More Creepy Campaign Tactics From Democrats
During the Scott Walker recall campaign in Wisconsin Democrats resorted to some pretty creepy campaign tactics, including direct mail campaigns using personal voter information to intimidate voters into making contributions or casting their ballots. In the past, too, the left has resorted to some questionable tactics. In California, gay marriage activists used public contribution information to harass opponents and President Obama has not been shy about singling out the individuals/organizations who support his political enemies.
But this Politico report about Democrats recording and publishing footage of a candidate’s private home would seem to take these tactics to a new low:
While most serious campaigns on both sides use campaign trackers — staffers whose job is to record on video every public appearance and statement by an opponent — House Democrats are taking it to another level. They’re now recording video of the homes of GOP congressmen and candidates and posting the raw footage on the Internet for all to see.
That ratcheting up of the video surveillance game is unnerving Republicans who insist that even by political standards, it’s a gross invasion of privacy. Worse, they say, it creates a safety risk for members of Congress and their families at a time when they are already on edge after a deranged gunman shot former Arizona Democratic Rep. Gabrielle Giffords 18 months ago.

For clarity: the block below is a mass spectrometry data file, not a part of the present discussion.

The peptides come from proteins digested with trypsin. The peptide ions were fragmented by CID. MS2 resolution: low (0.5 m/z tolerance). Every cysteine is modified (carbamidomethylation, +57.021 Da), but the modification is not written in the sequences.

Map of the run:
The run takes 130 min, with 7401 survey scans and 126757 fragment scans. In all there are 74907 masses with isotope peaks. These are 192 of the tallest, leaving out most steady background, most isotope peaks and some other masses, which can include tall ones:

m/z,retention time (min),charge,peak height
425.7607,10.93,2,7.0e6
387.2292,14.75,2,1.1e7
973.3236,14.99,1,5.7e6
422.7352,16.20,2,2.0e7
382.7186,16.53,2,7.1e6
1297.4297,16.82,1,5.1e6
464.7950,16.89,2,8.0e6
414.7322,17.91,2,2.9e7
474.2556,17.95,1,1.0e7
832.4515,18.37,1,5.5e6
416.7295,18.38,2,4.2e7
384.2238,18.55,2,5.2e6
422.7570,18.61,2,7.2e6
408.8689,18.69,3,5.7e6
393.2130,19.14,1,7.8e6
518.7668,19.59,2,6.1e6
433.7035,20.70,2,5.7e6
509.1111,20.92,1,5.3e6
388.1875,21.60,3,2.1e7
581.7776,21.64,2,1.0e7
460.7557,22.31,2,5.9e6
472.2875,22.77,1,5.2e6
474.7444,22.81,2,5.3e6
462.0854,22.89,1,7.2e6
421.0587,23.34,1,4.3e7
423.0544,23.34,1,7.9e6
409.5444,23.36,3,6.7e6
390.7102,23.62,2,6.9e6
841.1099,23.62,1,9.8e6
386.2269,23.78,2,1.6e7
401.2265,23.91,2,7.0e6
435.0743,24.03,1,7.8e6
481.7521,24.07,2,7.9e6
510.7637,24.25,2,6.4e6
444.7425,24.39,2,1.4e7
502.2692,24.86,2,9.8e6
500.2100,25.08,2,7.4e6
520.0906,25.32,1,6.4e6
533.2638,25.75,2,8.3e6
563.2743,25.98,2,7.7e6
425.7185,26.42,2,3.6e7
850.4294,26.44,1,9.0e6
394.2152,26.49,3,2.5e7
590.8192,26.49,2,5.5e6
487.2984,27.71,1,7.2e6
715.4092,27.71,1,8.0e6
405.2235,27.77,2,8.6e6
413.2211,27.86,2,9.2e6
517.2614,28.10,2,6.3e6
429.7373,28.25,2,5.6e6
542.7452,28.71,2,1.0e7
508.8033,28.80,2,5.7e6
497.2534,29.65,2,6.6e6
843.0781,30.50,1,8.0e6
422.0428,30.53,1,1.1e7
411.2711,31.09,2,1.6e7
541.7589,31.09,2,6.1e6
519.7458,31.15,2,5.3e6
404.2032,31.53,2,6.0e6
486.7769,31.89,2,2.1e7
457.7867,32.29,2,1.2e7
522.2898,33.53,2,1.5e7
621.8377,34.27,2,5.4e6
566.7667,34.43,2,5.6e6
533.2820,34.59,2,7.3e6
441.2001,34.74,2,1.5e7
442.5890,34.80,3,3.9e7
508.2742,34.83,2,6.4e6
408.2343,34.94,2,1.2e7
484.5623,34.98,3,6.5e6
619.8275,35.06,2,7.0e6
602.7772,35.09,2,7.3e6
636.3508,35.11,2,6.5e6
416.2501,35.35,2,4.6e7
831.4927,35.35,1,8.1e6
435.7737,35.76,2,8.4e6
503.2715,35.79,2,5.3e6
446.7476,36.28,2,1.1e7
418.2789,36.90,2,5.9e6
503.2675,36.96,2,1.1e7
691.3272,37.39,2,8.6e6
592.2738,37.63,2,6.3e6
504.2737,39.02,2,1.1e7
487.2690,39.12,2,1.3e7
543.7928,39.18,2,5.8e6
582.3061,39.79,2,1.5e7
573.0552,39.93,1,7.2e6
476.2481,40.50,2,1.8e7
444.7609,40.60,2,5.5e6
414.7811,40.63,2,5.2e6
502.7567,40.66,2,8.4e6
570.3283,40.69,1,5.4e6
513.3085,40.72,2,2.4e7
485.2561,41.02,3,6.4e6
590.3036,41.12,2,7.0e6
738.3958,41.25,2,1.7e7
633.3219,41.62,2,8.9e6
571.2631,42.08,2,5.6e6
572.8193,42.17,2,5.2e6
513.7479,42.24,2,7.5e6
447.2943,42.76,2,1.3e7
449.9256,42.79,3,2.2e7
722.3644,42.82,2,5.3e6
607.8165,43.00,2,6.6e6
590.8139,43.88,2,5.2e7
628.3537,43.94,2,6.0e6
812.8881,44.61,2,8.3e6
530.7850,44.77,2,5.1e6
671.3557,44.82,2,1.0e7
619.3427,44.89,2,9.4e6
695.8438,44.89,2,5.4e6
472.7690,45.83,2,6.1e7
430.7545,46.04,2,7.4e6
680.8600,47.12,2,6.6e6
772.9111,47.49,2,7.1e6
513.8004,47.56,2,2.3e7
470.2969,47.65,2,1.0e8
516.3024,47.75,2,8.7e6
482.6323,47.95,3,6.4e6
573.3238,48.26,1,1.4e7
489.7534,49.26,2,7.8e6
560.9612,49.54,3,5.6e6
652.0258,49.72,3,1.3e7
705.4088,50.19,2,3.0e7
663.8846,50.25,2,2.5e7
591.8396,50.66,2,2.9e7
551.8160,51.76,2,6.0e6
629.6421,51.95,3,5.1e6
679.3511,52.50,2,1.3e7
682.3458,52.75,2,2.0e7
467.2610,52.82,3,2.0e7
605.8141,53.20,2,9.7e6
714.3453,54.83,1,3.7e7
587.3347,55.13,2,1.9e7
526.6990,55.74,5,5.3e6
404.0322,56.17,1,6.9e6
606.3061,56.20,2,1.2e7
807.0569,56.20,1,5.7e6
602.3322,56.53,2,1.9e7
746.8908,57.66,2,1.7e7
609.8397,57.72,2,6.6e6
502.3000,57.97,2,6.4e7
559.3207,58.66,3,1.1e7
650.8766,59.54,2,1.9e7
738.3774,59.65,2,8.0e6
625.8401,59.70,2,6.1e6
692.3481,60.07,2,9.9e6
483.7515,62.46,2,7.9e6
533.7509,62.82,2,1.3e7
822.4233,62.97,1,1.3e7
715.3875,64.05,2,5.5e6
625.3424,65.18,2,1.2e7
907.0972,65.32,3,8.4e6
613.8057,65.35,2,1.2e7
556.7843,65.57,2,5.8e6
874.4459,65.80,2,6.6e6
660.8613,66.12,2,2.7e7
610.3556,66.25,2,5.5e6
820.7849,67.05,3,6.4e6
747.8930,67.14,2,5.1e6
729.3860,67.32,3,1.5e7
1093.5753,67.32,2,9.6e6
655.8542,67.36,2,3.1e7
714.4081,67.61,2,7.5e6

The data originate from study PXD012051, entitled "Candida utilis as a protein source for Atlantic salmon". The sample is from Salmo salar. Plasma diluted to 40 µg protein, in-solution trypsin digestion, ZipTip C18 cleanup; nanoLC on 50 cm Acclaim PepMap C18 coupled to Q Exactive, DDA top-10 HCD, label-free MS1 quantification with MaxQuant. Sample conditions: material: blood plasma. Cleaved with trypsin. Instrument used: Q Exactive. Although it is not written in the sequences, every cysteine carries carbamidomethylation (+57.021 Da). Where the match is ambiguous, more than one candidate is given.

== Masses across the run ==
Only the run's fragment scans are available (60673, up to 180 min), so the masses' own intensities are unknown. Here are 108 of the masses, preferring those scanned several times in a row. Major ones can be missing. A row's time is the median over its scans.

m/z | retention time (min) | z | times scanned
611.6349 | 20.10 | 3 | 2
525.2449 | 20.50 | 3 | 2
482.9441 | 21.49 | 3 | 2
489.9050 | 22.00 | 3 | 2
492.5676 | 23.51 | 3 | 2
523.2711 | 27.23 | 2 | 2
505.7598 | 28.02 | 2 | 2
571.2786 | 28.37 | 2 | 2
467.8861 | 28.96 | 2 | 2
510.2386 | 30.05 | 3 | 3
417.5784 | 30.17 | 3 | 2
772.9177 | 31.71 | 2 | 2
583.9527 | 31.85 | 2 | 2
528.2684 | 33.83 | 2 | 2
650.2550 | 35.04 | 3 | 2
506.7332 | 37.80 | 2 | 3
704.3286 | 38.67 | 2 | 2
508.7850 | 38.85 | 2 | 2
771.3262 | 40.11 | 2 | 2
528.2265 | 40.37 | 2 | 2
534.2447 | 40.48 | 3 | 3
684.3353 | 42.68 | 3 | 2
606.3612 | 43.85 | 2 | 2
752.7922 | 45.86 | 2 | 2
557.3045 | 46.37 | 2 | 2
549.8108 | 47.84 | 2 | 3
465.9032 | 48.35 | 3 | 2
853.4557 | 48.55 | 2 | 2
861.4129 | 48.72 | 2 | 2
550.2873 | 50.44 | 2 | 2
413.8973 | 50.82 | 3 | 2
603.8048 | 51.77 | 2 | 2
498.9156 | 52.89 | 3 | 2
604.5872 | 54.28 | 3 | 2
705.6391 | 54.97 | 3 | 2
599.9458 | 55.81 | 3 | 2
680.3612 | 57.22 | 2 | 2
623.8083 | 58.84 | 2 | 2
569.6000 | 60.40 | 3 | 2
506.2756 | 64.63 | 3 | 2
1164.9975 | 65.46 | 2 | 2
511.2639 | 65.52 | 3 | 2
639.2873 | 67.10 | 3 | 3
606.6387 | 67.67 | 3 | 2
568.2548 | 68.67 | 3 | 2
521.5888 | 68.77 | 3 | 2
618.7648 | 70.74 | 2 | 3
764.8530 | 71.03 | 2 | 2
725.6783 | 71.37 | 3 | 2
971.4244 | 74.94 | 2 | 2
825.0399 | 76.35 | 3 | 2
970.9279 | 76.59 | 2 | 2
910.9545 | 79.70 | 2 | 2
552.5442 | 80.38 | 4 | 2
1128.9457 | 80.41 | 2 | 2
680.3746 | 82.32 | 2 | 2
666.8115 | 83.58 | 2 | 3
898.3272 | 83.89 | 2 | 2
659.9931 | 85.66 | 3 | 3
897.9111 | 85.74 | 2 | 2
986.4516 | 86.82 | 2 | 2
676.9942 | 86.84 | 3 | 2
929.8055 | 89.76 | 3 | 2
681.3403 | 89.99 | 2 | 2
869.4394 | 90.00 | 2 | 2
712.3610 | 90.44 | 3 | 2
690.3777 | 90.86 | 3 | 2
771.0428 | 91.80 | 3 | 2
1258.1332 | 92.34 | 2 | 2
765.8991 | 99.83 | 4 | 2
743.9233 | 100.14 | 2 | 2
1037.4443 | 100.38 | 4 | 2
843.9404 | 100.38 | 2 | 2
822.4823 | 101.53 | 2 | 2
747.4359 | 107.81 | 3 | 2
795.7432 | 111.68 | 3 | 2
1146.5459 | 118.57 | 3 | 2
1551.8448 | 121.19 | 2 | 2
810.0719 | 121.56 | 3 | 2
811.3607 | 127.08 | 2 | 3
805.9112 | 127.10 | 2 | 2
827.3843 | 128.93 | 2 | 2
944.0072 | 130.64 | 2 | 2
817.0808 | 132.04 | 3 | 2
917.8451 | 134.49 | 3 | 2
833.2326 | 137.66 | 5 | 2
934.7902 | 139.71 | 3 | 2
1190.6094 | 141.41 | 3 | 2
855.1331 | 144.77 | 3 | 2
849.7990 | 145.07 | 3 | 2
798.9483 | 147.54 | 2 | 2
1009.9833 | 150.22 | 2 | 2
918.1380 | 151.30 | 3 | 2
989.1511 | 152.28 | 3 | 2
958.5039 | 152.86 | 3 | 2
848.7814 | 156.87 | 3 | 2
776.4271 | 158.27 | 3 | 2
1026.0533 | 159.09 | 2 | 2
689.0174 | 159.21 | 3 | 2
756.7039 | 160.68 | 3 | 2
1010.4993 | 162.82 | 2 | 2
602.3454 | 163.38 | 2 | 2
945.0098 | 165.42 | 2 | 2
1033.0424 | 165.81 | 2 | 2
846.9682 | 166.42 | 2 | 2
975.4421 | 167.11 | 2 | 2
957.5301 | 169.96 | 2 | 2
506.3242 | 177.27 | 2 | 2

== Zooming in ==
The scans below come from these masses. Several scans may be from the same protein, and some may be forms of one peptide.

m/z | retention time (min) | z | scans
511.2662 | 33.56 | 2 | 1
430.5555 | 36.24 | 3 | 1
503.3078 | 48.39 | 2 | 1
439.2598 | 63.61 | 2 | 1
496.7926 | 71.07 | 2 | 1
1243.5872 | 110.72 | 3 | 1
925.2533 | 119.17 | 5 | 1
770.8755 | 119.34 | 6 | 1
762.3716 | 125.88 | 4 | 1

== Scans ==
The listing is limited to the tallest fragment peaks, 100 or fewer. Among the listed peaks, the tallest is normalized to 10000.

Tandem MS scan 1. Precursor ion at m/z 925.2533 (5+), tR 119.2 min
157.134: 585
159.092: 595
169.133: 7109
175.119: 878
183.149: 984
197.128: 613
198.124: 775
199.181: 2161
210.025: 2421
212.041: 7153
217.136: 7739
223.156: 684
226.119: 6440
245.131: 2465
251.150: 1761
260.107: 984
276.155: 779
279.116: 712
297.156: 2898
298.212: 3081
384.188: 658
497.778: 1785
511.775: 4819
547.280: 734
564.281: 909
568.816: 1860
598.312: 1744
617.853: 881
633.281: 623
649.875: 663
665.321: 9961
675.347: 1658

Wisconsin GOP Rep. Reid Ribble, who said he’s also been followed by a cameraman when shopping for groceries, said the home videos cross a line.
“I feel it’s totally inappropriate,” said Ribble, a freshman facing a competitive race for reelection. “It was disturbing to me that they would put that online. I don’t understand any political benefit that can be achieved with that.”
In Ribble’s case, a clip of his northeastern Wisconsin home appeared online June 18. The soundless video — which lasts 38 seconds — is taken from a car sitting just outside the house. The shot pans across the large home, showing it from several different angles.
DeaNa Ribble, the congressman’s wife, said it is deeply unsettling.
“I’m more creeped out about this than Reid is, just because I’m home more,” she said. “If they so much as put a foot on private property, I will be the first person to call the police.”
In addition to Wisconsin, this is also happening in races in Ohio, Colorado and California.
Video tracking is a perfectly legitimate campaign tactic in so far as it targets candidates and their public activities. The things candidates do and say in public can and should be documented, and trackers do that. But recording the private homes, or private activities, of these candidates is over the line.Tags: democrats, election 2012